While we all want it to go, to be replaced by a new and safer structure, we’d like to preserve the memories embedded in our minds of that which is old. The Highway 47 Bridge Enhancement Committee is looking for ideas that would make the new bridge over the Missouri River at Washington unique and which would preserve the memories of the 1930s structure that will be removed.
First of all, the design should be different than the new bridge at Hermann over the same river. That design is all right but there’s nothing unique about it. New bridges are sleek appearing but somewhat monotonous. The old bridge at Washington has a strength appearance, much like the people on both sides of the river. While not totally unique, it has that muscular impact in viewing it and driving over it.
We don’t think the new bridge should look like the old one, perhaps some features of the old can be blended into the new structure. To do that is a challenge to the engineers and experts who design bridges. We know some of them welcome the challenge. What must be kept in mind is the cost. If there would be no restraints on the cost, designers could come up with all kinds of attractive bridges that would stand alone in style.
There is agreement that the new bridge must have the potential to become a four-lane structure later, be accessible to pedestrians and bikers, blend in somehow with historical Downtown Washington and have an identity that is extraordinary. Very careful consideration must be given to its name. We hear and agree with people who say they don’t want it named after a politician. There might be an exception to that if a politician did something in providing funds to build it to deserve recognition. The Hermann bridge was named after Sen. Kit Bond, who somehow found the federal dollars to build the bridge.
The town is named after our first president, George Washington, which everybody should know by now. We did recognize him with the bust at the Fourth Street entrance to city hall. Washington is the only place where corn cob pipes still are made. It would look tacky to incorporate a large corn cob pipe on the structure. The town once was famous for its zither making, but that faded. Also, millions of shoes once were made here, but the image of that product wouldn’t pass the appropriate test. Now Washington is a highly diversified industrial city, but no manufactured item stands alone as to make Washington “the home” of that product even though it is. Even if we had such a product, we probably would be in tackyland trying to attach it to the bridge.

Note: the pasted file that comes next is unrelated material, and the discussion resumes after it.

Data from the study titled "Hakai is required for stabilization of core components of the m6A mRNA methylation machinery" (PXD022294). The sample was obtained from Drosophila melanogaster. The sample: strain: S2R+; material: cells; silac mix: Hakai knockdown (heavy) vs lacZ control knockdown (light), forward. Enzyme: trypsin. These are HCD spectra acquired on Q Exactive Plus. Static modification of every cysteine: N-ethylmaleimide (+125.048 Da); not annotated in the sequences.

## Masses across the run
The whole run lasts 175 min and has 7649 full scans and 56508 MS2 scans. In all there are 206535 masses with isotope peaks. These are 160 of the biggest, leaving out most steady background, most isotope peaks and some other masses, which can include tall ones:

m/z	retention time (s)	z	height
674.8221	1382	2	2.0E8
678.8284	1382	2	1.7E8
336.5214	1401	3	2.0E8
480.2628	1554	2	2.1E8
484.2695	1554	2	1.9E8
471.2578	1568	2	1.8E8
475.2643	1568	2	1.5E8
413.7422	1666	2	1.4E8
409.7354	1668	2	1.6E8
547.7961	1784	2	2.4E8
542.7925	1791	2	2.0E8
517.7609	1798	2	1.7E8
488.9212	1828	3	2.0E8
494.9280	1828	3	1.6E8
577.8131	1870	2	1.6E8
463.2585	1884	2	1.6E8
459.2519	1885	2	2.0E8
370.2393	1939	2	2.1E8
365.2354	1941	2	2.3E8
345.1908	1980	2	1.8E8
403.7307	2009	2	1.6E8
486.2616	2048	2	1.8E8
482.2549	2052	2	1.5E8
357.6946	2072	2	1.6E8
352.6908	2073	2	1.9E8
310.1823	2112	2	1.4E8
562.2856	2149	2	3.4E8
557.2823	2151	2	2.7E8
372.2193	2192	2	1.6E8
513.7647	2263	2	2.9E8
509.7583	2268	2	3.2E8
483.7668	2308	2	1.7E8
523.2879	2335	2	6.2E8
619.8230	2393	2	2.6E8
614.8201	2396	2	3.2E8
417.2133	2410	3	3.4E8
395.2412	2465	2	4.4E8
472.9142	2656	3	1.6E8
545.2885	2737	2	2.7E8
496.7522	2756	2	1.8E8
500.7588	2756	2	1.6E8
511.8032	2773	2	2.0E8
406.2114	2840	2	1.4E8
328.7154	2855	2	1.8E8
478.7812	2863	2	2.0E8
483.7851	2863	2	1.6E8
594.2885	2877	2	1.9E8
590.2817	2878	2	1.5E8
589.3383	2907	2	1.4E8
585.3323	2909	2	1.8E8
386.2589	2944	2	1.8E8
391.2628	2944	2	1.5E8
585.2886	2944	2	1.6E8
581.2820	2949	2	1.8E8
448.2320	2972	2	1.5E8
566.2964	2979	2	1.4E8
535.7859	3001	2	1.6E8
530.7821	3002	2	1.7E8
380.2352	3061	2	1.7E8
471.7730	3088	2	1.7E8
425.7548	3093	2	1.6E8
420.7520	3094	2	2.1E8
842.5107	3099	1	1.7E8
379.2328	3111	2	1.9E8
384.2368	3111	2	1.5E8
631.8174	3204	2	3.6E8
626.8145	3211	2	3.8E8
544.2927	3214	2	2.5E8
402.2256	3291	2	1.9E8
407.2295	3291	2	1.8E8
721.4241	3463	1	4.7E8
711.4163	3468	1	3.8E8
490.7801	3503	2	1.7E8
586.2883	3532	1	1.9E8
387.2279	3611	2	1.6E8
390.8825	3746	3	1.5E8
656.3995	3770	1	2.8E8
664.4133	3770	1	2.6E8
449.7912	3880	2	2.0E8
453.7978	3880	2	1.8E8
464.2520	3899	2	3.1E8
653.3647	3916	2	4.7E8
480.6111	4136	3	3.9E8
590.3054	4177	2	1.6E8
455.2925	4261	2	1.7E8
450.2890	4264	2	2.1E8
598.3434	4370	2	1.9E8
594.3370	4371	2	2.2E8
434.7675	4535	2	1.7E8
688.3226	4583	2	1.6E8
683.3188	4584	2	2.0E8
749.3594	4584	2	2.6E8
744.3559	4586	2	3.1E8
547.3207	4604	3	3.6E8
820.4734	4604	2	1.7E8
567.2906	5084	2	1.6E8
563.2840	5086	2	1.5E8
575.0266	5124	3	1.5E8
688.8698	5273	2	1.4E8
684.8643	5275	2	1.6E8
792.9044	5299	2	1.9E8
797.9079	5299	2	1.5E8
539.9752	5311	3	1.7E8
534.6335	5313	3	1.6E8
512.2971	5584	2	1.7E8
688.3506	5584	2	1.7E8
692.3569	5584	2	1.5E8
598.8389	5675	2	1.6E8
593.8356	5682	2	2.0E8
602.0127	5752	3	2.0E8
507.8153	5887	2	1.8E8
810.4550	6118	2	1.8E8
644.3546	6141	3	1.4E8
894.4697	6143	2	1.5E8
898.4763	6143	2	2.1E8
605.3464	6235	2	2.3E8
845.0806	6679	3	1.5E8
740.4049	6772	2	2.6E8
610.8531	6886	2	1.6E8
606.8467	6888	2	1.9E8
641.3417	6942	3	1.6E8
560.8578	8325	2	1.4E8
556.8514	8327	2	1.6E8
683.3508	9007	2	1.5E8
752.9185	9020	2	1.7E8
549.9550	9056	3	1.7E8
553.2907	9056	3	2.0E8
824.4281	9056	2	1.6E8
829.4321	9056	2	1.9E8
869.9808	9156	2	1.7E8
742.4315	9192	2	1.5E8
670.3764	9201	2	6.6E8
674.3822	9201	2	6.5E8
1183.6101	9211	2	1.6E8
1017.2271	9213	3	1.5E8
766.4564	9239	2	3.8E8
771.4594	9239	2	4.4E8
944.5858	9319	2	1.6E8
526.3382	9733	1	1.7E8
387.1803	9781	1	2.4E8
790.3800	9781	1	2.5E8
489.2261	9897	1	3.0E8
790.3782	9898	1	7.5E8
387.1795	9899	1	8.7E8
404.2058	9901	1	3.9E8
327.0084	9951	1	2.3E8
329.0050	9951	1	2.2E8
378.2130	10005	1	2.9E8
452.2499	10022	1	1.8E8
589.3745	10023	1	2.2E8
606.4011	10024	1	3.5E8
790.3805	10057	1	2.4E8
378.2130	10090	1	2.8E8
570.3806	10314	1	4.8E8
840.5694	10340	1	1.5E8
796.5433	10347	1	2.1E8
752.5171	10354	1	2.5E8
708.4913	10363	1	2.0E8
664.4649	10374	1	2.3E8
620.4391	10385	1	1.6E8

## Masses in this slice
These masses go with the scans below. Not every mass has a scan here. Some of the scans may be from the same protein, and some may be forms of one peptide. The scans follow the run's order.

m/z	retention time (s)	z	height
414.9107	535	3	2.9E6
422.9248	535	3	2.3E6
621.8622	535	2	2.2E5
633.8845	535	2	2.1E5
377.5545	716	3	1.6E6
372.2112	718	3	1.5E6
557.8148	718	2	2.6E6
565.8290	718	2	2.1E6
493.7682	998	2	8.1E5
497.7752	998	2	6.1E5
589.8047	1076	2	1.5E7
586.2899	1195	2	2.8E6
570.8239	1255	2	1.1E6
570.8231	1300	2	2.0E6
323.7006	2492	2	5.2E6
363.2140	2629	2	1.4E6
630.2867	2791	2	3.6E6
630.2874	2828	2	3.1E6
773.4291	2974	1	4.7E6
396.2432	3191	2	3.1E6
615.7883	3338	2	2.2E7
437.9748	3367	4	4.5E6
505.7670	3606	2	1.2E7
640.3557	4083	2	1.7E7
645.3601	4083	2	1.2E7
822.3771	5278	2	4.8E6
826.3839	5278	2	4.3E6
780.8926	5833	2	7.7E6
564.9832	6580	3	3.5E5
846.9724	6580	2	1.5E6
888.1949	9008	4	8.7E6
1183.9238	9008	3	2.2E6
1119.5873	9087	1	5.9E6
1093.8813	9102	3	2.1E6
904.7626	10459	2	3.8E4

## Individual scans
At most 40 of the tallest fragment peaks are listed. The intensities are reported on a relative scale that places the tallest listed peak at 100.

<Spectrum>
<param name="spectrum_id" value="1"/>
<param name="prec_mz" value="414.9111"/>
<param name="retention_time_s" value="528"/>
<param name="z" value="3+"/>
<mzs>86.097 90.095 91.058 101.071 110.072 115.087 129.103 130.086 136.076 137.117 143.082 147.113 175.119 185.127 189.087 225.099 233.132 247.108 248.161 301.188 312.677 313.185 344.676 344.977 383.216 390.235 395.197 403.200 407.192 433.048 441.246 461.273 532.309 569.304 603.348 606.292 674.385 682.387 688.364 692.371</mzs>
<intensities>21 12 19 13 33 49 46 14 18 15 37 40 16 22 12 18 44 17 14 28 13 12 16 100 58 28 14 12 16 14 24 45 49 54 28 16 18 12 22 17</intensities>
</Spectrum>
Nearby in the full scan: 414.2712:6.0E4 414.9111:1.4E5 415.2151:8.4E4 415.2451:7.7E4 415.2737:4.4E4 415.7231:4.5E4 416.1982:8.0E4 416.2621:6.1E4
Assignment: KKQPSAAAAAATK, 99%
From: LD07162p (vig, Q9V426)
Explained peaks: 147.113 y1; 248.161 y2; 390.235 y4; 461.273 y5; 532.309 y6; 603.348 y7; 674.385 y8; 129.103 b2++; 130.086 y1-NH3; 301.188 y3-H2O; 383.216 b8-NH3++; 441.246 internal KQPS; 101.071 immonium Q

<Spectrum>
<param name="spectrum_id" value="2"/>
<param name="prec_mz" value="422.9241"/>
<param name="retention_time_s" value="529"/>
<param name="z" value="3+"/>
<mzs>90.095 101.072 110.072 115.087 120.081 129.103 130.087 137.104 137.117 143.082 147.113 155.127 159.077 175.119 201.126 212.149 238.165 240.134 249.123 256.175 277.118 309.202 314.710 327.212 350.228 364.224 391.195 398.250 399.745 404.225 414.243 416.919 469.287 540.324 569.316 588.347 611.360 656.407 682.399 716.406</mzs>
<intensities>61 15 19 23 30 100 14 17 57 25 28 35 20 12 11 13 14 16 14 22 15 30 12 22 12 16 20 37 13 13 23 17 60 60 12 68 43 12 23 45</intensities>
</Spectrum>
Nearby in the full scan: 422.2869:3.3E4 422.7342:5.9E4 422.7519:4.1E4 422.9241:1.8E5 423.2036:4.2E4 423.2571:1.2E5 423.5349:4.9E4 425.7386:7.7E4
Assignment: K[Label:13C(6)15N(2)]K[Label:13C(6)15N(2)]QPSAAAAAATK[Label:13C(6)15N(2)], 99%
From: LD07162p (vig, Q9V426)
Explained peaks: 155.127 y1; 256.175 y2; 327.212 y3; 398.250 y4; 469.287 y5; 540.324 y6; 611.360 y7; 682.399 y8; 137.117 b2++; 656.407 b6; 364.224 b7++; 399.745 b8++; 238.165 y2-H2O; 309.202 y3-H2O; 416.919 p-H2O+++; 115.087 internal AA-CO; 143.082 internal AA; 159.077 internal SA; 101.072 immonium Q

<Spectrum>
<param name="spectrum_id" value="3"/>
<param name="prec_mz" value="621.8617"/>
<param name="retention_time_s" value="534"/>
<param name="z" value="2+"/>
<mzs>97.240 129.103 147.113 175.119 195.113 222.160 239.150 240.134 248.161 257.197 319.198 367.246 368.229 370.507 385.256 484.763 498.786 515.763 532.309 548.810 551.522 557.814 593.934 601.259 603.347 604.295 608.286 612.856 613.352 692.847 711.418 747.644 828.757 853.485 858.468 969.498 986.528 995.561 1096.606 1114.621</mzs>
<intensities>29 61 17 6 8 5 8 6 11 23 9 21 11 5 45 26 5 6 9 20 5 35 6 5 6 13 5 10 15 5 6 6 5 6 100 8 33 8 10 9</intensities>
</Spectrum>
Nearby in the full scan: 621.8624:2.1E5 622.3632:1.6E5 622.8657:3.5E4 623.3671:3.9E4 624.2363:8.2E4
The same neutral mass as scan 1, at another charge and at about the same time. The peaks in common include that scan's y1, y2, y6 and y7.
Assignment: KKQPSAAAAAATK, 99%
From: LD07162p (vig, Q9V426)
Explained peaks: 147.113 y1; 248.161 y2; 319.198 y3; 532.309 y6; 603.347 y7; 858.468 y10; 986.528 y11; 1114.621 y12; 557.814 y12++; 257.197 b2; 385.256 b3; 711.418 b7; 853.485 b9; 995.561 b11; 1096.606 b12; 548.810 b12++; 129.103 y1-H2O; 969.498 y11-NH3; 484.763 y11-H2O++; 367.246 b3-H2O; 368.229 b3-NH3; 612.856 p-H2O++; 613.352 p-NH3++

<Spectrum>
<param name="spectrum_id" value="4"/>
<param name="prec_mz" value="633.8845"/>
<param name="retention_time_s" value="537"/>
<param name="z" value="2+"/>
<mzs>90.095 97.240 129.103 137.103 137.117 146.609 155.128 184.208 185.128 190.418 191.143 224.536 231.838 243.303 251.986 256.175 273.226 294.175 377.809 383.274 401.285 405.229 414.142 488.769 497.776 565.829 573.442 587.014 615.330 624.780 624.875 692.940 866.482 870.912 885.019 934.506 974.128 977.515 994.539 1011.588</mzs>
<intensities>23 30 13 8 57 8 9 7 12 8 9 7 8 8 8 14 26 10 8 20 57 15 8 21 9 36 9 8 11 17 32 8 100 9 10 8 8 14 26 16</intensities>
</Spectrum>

The use of weathering steel has been discussed. With a rust-brown color, it would not be attractive. In fact, it could be plain ugly!
The discussions will continue. All kinds of crazy ideas can come to mind to make it stand out. One is to have zipline from the pedestrian walkway to Rennick Riverfront Park. It probably would be so popular reservations would have to be taken. Equipment and manpower could be financed by charging zipliners. Another idea would be to attach a “Tower of Washington” to the bridge with some height to give a good view of the river and city.
All kinds of things can be done with lighting to enhance the appearance. How about a large lighted star that would move from one side to the other side of the river above the bridge, especially at night? All these ideas could be called silly, but it gets one to thinking about unusual enhancements.
If anyone has any ideas, submit them to The Missourian and we will pass them along to the committee as letters to the editor.